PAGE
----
After several years of development at the Martin-Baker company's expense, a practical solution was developed using the discarded nose and cabin section of a Vulcan as a test rig. Once the initiation of one seat commenced the centre seat was the first to go. Through a series of interlocking mechanisms the two outer seats then tilted inwards, and one after the other fired through the same hole. Martin carried a series of tests utilising dummies and his new zero/zero rocket-powered seat. The tests were successful but didn't progress beyond ejecting dummies before the heavy hand of officialdom intervened.
Given the way the Wing Commander series emphasises character interactions, I do think it's a lost opportunity that none of the games have you meet your bomber crew and manage their training and morale.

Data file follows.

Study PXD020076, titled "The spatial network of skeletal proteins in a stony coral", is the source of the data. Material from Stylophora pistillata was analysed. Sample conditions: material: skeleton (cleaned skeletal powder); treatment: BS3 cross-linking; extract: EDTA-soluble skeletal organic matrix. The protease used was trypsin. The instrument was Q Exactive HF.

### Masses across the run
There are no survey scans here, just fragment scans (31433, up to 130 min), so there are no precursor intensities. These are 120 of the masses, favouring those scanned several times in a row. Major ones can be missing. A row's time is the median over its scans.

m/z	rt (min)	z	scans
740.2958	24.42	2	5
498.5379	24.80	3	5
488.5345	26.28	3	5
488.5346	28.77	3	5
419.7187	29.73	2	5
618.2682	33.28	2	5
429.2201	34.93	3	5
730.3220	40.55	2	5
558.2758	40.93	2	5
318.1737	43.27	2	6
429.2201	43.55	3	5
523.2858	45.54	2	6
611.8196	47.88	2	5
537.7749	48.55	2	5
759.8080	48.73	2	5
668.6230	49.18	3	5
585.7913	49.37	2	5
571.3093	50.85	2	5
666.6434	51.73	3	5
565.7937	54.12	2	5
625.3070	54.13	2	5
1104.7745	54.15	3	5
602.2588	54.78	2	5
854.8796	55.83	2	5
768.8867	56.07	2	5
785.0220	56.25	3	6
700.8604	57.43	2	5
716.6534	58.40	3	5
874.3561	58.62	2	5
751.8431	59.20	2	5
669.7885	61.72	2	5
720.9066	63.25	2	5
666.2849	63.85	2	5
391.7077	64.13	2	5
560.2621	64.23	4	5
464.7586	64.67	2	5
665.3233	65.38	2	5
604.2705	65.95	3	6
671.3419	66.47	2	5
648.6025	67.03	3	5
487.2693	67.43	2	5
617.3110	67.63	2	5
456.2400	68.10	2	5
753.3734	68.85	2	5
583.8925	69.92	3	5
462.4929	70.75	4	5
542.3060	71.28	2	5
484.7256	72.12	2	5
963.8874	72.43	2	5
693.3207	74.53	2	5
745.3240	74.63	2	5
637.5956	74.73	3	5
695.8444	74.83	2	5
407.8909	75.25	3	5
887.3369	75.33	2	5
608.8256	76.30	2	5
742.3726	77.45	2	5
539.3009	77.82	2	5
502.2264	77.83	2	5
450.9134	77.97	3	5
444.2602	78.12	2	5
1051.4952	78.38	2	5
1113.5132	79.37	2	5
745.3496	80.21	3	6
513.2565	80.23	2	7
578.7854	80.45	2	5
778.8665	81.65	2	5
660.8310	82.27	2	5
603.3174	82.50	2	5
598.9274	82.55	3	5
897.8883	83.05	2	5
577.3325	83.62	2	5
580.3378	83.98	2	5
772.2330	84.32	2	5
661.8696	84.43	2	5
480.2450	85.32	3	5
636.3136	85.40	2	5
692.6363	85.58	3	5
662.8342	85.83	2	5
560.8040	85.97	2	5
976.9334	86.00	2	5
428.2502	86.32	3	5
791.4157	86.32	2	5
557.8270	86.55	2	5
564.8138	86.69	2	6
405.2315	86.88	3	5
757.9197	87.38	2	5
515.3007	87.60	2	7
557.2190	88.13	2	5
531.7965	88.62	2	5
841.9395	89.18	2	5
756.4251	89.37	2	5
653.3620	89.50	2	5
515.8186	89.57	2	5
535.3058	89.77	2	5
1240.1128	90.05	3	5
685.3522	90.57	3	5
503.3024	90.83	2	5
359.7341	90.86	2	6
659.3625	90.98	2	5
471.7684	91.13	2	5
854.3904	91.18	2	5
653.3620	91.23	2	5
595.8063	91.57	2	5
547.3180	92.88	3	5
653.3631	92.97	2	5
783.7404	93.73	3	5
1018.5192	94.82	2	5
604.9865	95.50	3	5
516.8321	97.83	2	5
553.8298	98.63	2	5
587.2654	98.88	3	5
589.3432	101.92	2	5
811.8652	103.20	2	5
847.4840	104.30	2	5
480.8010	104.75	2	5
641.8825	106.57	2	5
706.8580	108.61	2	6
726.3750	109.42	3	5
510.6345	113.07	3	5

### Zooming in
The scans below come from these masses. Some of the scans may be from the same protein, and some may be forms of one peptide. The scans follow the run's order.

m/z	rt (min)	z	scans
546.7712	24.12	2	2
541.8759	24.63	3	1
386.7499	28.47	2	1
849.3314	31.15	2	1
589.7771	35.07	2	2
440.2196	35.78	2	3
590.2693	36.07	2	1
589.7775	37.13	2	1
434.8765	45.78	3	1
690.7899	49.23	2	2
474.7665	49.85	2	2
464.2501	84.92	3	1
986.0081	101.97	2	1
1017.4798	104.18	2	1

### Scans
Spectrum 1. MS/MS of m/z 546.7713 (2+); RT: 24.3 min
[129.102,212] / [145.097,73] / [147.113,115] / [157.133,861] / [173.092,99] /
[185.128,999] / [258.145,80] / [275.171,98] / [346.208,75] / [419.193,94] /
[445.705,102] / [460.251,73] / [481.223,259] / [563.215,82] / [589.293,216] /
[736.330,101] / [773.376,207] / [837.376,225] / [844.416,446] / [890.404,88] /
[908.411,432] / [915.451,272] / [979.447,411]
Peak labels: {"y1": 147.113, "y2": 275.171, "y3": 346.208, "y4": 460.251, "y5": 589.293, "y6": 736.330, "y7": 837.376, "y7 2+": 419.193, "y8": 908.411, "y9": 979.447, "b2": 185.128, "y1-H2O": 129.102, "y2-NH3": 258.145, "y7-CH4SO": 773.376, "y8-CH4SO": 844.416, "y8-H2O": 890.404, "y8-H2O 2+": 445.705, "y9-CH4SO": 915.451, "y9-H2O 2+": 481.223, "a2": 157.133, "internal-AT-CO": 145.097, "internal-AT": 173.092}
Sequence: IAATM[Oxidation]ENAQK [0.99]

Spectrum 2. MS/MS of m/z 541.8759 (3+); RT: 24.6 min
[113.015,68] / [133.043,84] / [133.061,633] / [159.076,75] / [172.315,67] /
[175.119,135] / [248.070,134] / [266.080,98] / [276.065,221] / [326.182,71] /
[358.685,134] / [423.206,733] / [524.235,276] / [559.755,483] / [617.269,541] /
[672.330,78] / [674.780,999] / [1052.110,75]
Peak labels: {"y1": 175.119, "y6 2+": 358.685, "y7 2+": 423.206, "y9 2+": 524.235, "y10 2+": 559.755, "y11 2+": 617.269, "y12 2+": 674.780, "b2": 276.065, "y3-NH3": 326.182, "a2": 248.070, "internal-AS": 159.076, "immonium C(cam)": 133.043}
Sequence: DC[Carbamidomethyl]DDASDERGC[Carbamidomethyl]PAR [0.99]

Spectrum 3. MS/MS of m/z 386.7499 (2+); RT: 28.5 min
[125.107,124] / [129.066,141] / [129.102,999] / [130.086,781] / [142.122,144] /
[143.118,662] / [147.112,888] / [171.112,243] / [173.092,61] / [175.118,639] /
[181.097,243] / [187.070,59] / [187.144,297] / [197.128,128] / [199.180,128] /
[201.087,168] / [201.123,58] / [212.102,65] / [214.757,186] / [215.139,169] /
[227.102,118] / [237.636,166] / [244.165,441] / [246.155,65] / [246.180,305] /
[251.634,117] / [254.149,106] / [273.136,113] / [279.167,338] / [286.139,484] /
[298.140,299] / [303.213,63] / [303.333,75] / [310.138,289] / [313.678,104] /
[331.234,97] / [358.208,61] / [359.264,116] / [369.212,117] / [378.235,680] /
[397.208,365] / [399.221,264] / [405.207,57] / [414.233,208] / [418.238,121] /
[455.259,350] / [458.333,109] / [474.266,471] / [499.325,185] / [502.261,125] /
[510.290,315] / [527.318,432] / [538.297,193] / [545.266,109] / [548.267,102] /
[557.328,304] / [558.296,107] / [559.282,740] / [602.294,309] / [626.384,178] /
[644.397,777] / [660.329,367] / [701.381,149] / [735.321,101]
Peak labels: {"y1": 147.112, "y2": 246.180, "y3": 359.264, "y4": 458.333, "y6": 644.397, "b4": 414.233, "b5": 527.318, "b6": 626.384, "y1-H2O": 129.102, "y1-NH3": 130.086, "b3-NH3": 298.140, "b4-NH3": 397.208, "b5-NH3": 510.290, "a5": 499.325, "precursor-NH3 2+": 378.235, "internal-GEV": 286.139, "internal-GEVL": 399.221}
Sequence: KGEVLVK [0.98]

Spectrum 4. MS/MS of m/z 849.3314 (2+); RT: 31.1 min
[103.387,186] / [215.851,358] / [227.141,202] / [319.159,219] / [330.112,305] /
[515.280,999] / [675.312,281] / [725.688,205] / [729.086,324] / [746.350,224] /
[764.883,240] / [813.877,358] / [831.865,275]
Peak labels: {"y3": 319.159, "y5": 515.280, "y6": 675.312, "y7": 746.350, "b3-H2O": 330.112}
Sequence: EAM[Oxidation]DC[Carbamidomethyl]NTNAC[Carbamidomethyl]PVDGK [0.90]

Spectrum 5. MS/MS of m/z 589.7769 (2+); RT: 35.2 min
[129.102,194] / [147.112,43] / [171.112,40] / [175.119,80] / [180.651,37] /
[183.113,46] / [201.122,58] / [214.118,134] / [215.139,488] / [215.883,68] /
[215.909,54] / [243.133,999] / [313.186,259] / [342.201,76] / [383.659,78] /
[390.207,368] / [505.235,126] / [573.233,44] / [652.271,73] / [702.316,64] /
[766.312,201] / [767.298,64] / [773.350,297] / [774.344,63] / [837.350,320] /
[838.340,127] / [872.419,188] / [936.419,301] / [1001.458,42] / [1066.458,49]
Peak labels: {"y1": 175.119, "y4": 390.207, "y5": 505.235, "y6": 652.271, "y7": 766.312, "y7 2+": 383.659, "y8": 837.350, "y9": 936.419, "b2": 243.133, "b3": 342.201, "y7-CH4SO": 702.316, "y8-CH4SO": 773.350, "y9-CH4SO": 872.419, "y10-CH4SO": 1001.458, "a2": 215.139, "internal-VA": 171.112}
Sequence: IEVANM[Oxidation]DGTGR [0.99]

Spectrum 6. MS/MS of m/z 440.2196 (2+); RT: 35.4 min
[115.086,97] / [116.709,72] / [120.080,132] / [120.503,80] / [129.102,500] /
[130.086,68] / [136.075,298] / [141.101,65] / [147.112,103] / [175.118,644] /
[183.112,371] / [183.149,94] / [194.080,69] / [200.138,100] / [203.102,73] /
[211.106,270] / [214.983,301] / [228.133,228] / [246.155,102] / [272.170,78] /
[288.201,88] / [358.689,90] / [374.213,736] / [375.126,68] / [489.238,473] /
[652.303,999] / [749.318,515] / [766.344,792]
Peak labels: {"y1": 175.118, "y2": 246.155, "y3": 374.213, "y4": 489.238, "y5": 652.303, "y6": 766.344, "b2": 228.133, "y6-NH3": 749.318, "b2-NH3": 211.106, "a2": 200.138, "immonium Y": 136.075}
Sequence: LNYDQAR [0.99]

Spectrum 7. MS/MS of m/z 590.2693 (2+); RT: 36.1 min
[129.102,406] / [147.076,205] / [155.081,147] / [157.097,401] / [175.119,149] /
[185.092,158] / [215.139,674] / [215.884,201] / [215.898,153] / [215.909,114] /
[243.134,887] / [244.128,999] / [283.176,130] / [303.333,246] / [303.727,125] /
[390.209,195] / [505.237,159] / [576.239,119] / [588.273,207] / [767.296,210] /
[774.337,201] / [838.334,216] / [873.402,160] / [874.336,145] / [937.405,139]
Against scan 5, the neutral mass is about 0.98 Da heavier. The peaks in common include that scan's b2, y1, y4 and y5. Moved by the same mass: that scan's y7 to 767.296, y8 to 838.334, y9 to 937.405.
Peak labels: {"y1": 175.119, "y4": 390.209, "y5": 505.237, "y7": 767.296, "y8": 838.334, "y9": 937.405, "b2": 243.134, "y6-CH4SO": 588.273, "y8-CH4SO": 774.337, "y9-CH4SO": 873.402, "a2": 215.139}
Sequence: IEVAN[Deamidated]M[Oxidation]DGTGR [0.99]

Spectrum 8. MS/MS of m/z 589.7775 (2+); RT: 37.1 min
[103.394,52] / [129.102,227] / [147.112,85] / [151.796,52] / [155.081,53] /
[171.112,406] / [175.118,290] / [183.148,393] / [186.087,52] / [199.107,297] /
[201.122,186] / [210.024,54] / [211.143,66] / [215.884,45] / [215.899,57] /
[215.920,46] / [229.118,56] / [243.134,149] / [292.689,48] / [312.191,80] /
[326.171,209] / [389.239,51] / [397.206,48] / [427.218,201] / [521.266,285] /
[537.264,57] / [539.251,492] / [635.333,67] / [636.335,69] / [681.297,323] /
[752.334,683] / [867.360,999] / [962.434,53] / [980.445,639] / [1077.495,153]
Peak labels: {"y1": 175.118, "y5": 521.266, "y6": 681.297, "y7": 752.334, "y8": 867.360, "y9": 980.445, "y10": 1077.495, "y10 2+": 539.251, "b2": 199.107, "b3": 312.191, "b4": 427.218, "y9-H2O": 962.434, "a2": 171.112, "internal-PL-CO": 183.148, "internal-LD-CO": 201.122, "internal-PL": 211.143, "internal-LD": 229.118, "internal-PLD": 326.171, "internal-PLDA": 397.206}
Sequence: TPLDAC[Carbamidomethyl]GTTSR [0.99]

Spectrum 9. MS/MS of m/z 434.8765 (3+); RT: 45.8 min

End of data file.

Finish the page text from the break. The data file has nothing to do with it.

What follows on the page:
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-danr-

Vice Admiral
I think the novels confirm that the rear turrets of the Thunderbolt and Longbow are manned. I remember Hobbes programming his ship's computer to fire the turret automatically.

...and Blair saying in The Price Of Freedom that as he tailed a Confed Longbow, he could see the gunner looking at him.
 

Quarto

Unknown Enemy
Yep. And I also recall either the WC3 or the WC4 novel (can't remember which) saying something along the lines of computer-guided turrets being too limited to be useful, or something. I don't recall the details, all I remember is the general gist of it... and myself groaning at the silliness of this explanation for the presence of gunners. I mean, sheesh, if at the end of the 20th century AI was good enough to regularly hit a player-steered fighter in a computer game, it just doesn't sound too reasonable that AI-driven turrets in a 27th century space fighter would be impossible. But of course, there's some advantage to coming up with a daft but serviceable explanation to that effect, because otherwise, we'd risk somebody asking that inconvenient question about the need for pilots in light of more than six centuries of drone technologies... :)